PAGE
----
So vibrant and full of “attitude”… Who can resist the charm of ethnic-style fabrics? Of course, they are able to lift any decor, even the less inspired one.

It would be more rigorous to speak about ethnic-inspiration-fabrics, if we look at magazines, blogs or Pinterest, but it is also truth that these prints retain designs, colors and patterns that go thousands years ago in the History.

Vía: Skonahem

Maybe you put all this fabrics under the label “tribal” or “Indian”. But in this post and subsequent posts we will discover and distinguish different ethnic prints, their stories, origins and why they keep proving so attractive for decorating today as centuries ago.

Batik from Indonesia, shibori from Japan, nomadic kilim, bogolan from Mali, ubiquitous ikat, pasley… all them fabrics that decorated palaces, traveled on camels, fascinated princesses… and marked forever both our tastes as the way we decorate our homes.

We started with batik fabrics. Coming soon we will see more ethnic-style fabrics

Via: Blasco & Blasco

Batik, Java Island (Indonesia), 2,000 years ago

To find the origin of batik we should look back thousands years, although the oldest traces that remain are the from the sixth century. His birthplace is an enigma but the island of Java (Indonesia) is accepted as his crib. The batik fabric began as an entertainment for princesses and aristocrats.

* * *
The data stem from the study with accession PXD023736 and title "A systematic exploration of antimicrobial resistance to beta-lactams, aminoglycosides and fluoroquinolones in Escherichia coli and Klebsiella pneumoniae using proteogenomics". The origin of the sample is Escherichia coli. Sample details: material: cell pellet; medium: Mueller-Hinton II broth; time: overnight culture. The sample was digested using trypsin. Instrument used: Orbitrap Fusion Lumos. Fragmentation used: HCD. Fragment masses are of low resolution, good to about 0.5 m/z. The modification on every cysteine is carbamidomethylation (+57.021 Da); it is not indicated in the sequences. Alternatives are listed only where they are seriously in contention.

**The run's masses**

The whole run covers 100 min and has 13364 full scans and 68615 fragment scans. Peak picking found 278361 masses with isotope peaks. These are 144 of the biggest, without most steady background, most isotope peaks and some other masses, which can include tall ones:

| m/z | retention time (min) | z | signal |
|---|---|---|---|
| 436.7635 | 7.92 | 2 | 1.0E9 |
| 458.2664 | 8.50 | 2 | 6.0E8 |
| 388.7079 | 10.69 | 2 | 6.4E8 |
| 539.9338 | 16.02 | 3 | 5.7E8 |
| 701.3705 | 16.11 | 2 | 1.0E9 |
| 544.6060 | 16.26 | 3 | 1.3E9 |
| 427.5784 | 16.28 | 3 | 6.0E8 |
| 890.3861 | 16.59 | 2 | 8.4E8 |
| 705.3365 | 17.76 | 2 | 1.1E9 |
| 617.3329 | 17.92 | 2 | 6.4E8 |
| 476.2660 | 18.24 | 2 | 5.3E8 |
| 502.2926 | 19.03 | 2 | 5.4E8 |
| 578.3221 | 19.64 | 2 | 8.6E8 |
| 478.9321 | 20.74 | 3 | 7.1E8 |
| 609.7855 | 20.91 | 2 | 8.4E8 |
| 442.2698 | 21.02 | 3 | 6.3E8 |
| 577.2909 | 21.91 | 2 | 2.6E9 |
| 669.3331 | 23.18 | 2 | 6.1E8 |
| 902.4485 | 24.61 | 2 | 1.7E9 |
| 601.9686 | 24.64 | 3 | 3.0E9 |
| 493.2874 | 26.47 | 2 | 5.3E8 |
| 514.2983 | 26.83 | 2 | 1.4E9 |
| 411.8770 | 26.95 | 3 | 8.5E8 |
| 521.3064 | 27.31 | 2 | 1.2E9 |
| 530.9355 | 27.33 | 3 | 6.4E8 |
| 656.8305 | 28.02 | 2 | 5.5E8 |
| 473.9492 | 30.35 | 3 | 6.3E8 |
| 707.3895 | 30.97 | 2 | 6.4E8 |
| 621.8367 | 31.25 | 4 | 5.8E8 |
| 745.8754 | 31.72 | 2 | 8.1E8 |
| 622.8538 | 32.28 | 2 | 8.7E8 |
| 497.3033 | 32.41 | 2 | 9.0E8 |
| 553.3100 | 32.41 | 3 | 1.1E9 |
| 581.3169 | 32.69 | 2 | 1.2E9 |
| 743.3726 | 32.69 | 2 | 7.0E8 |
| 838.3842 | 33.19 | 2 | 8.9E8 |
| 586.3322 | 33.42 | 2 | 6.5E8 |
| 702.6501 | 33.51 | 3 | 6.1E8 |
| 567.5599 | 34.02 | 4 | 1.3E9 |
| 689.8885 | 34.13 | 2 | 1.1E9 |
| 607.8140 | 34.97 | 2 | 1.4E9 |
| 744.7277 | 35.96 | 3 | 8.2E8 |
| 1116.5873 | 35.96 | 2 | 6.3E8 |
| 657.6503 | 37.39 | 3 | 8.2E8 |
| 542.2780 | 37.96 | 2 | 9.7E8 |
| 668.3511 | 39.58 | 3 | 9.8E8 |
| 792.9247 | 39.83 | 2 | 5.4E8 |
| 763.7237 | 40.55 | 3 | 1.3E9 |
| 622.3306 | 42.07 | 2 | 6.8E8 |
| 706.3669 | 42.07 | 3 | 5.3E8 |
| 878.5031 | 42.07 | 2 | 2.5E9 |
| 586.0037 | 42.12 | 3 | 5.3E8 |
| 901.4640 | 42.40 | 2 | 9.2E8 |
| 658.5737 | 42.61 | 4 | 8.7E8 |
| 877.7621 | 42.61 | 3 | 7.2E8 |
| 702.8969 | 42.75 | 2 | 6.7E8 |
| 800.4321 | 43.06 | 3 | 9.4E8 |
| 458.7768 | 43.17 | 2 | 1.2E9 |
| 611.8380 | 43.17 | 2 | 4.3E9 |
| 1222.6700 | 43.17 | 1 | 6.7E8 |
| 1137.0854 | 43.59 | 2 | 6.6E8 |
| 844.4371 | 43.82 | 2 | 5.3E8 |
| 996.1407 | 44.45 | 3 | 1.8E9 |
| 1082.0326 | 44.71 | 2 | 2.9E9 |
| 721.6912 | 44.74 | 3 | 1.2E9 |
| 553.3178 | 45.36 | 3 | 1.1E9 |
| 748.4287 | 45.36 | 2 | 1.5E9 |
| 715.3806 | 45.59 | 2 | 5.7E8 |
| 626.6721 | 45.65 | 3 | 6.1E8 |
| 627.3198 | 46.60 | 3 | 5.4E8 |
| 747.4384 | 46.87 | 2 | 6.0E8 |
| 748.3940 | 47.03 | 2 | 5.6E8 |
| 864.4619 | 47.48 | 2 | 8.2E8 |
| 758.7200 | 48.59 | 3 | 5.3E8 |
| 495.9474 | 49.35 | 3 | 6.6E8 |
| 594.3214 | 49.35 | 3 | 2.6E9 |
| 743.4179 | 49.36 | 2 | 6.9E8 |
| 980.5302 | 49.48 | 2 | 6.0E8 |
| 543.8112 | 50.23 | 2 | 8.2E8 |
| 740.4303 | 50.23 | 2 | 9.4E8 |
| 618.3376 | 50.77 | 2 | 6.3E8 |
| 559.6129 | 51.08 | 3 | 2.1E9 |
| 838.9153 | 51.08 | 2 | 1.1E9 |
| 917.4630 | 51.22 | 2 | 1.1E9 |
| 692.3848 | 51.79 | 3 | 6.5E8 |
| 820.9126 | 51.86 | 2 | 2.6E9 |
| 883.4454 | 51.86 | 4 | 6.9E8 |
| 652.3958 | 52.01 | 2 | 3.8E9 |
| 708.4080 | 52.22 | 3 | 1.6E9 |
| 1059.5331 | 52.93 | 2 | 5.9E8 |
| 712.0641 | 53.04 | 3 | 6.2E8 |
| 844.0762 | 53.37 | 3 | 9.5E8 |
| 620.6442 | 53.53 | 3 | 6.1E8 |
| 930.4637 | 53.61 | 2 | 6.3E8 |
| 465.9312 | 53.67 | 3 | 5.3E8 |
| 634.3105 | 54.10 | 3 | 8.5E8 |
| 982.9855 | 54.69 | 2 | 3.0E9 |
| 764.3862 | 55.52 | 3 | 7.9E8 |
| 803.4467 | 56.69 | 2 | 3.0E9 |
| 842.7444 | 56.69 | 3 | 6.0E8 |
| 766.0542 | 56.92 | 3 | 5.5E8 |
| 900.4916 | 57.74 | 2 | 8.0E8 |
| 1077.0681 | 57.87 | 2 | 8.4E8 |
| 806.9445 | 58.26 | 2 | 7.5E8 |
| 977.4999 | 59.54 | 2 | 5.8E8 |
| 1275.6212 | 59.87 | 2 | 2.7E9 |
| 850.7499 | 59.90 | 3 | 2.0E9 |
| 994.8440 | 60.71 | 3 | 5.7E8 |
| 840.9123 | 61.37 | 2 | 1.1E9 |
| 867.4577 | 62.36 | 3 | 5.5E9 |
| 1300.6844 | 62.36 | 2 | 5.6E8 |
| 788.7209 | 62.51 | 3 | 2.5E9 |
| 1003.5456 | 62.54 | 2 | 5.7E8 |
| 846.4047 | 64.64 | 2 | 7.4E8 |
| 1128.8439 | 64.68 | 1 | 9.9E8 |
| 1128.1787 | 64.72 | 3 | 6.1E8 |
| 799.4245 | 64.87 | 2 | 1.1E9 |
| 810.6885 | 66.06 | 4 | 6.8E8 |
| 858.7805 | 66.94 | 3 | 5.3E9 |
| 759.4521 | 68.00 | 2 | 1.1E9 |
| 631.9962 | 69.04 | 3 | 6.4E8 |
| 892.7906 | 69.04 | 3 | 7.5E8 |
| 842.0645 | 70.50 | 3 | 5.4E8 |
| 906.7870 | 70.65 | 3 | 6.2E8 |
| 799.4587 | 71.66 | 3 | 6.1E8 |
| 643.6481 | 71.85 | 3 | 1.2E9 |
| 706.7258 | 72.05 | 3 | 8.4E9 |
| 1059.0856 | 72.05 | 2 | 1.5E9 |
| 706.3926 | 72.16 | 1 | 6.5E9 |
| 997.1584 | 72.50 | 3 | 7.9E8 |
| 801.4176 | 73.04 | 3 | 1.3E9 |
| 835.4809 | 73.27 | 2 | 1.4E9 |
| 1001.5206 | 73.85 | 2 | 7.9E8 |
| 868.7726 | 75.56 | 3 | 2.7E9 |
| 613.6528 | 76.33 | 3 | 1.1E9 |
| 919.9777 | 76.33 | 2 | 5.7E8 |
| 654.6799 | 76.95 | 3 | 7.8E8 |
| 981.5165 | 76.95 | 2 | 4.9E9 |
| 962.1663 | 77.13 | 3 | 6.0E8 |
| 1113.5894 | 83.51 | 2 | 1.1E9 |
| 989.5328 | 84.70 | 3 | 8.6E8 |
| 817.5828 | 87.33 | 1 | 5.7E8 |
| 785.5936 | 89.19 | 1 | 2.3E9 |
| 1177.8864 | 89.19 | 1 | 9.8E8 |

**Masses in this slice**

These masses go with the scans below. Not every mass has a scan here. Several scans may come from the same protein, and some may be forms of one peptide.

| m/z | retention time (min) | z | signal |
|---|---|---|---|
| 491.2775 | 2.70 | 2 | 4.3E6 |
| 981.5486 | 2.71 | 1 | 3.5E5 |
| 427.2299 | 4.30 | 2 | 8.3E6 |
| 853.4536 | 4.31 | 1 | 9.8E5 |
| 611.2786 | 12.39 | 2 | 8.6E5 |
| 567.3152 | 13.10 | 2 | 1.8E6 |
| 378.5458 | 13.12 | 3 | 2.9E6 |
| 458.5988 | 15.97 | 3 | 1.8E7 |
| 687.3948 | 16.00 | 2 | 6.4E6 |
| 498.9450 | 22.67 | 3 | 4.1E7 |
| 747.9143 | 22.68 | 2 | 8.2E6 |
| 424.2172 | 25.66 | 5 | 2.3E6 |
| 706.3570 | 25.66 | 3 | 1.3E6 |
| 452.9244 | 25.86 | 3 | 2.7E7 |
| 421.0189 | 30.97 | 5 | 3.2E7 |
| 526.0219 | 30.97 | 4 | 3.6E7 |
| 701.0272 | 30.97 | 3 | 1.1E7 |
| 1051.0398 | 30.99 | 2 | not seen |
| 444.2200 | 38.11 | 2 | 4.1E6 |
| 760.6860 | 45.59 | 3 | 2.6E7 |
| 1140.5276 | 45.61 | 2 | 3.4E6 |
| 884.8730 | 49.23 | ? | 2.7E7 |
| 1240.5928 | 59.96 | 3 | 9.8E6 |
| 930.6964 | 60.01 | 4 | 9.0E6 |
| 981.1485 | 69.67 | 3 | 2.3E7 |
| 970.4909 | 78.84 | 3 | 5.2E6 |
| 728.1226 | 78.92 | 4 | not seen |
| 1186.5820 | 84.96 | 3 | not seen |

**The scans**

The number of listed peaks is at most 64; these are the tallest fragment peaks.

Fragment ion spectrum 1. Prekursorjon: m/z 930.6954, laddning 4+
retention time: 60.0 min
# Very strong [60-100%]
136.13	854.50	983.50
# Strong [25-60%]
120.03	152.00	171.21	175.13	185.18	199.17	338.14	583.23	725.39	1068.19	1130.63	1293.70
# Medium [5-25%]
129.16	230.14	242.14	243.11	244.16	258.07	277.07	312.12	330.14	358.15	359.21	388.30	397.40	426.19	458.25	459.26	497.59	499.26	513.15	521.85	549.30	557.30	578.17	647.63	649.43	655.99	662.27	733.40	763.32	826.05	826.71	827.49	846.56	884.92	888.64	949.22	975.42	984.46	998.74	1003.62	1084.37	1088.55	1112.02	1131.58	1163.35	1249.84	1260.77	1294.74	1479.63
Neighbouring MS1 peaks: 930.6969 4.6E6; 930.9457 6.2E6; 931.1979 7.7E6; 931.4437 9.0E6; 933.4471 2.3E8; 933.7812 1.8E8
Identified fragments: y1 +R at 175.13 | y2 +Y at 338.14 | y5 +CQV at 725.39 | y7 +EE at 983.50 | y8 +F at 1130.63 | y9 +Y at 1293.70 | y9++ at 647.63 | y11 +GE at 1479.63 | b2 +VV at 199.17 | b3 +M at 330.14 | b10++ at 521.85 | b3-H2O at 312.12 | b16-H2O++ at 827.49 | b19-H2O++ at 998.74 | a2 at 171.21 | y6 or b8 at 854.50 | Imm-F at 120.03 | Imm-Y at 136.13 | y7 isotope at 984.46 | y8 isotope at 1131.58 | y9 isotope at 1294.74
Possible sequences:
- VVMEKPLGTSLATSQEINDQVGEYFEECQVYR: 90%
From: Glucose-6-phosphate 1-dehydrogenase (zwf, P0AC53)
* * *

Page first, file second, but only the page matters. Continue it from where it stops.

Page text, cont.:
Today is still widely practiced in the Middle East, Africa, Indonesia, Malaysia, China, Thailand, Philippines, India … And these fabrics continue to fascinate us for their vibrant colors and amazing designs.

Vía: Serendipity Fabrics

Batik is a form of dyeing reservation. In this case beeswax is used. Formerly a small instrument made of copper filled with liquid wax with which it was drawn freehand on the canvas. In the nineteenth century artisans began to use copper stamps to apply the wax, which expedites the task and allowed them to reproduce the patterns.

When the wax is dry, the fabric is dyed, and waxed parties retain their original color, as they are protected. By repeating dyeing using dyes of other colors, the fascinating designs that we know are achieved. Many of these designs are supposed to have magical powers … Magic or not, batik is included by UNESCO on its list of Intangible Cultural Heritage of Humanity.


Today the industrial process has been imposed but artisan workshops can still be found in many Asian countries. It is a living art as their designs are being used to make clothing and decorative items that have conquered worldwide.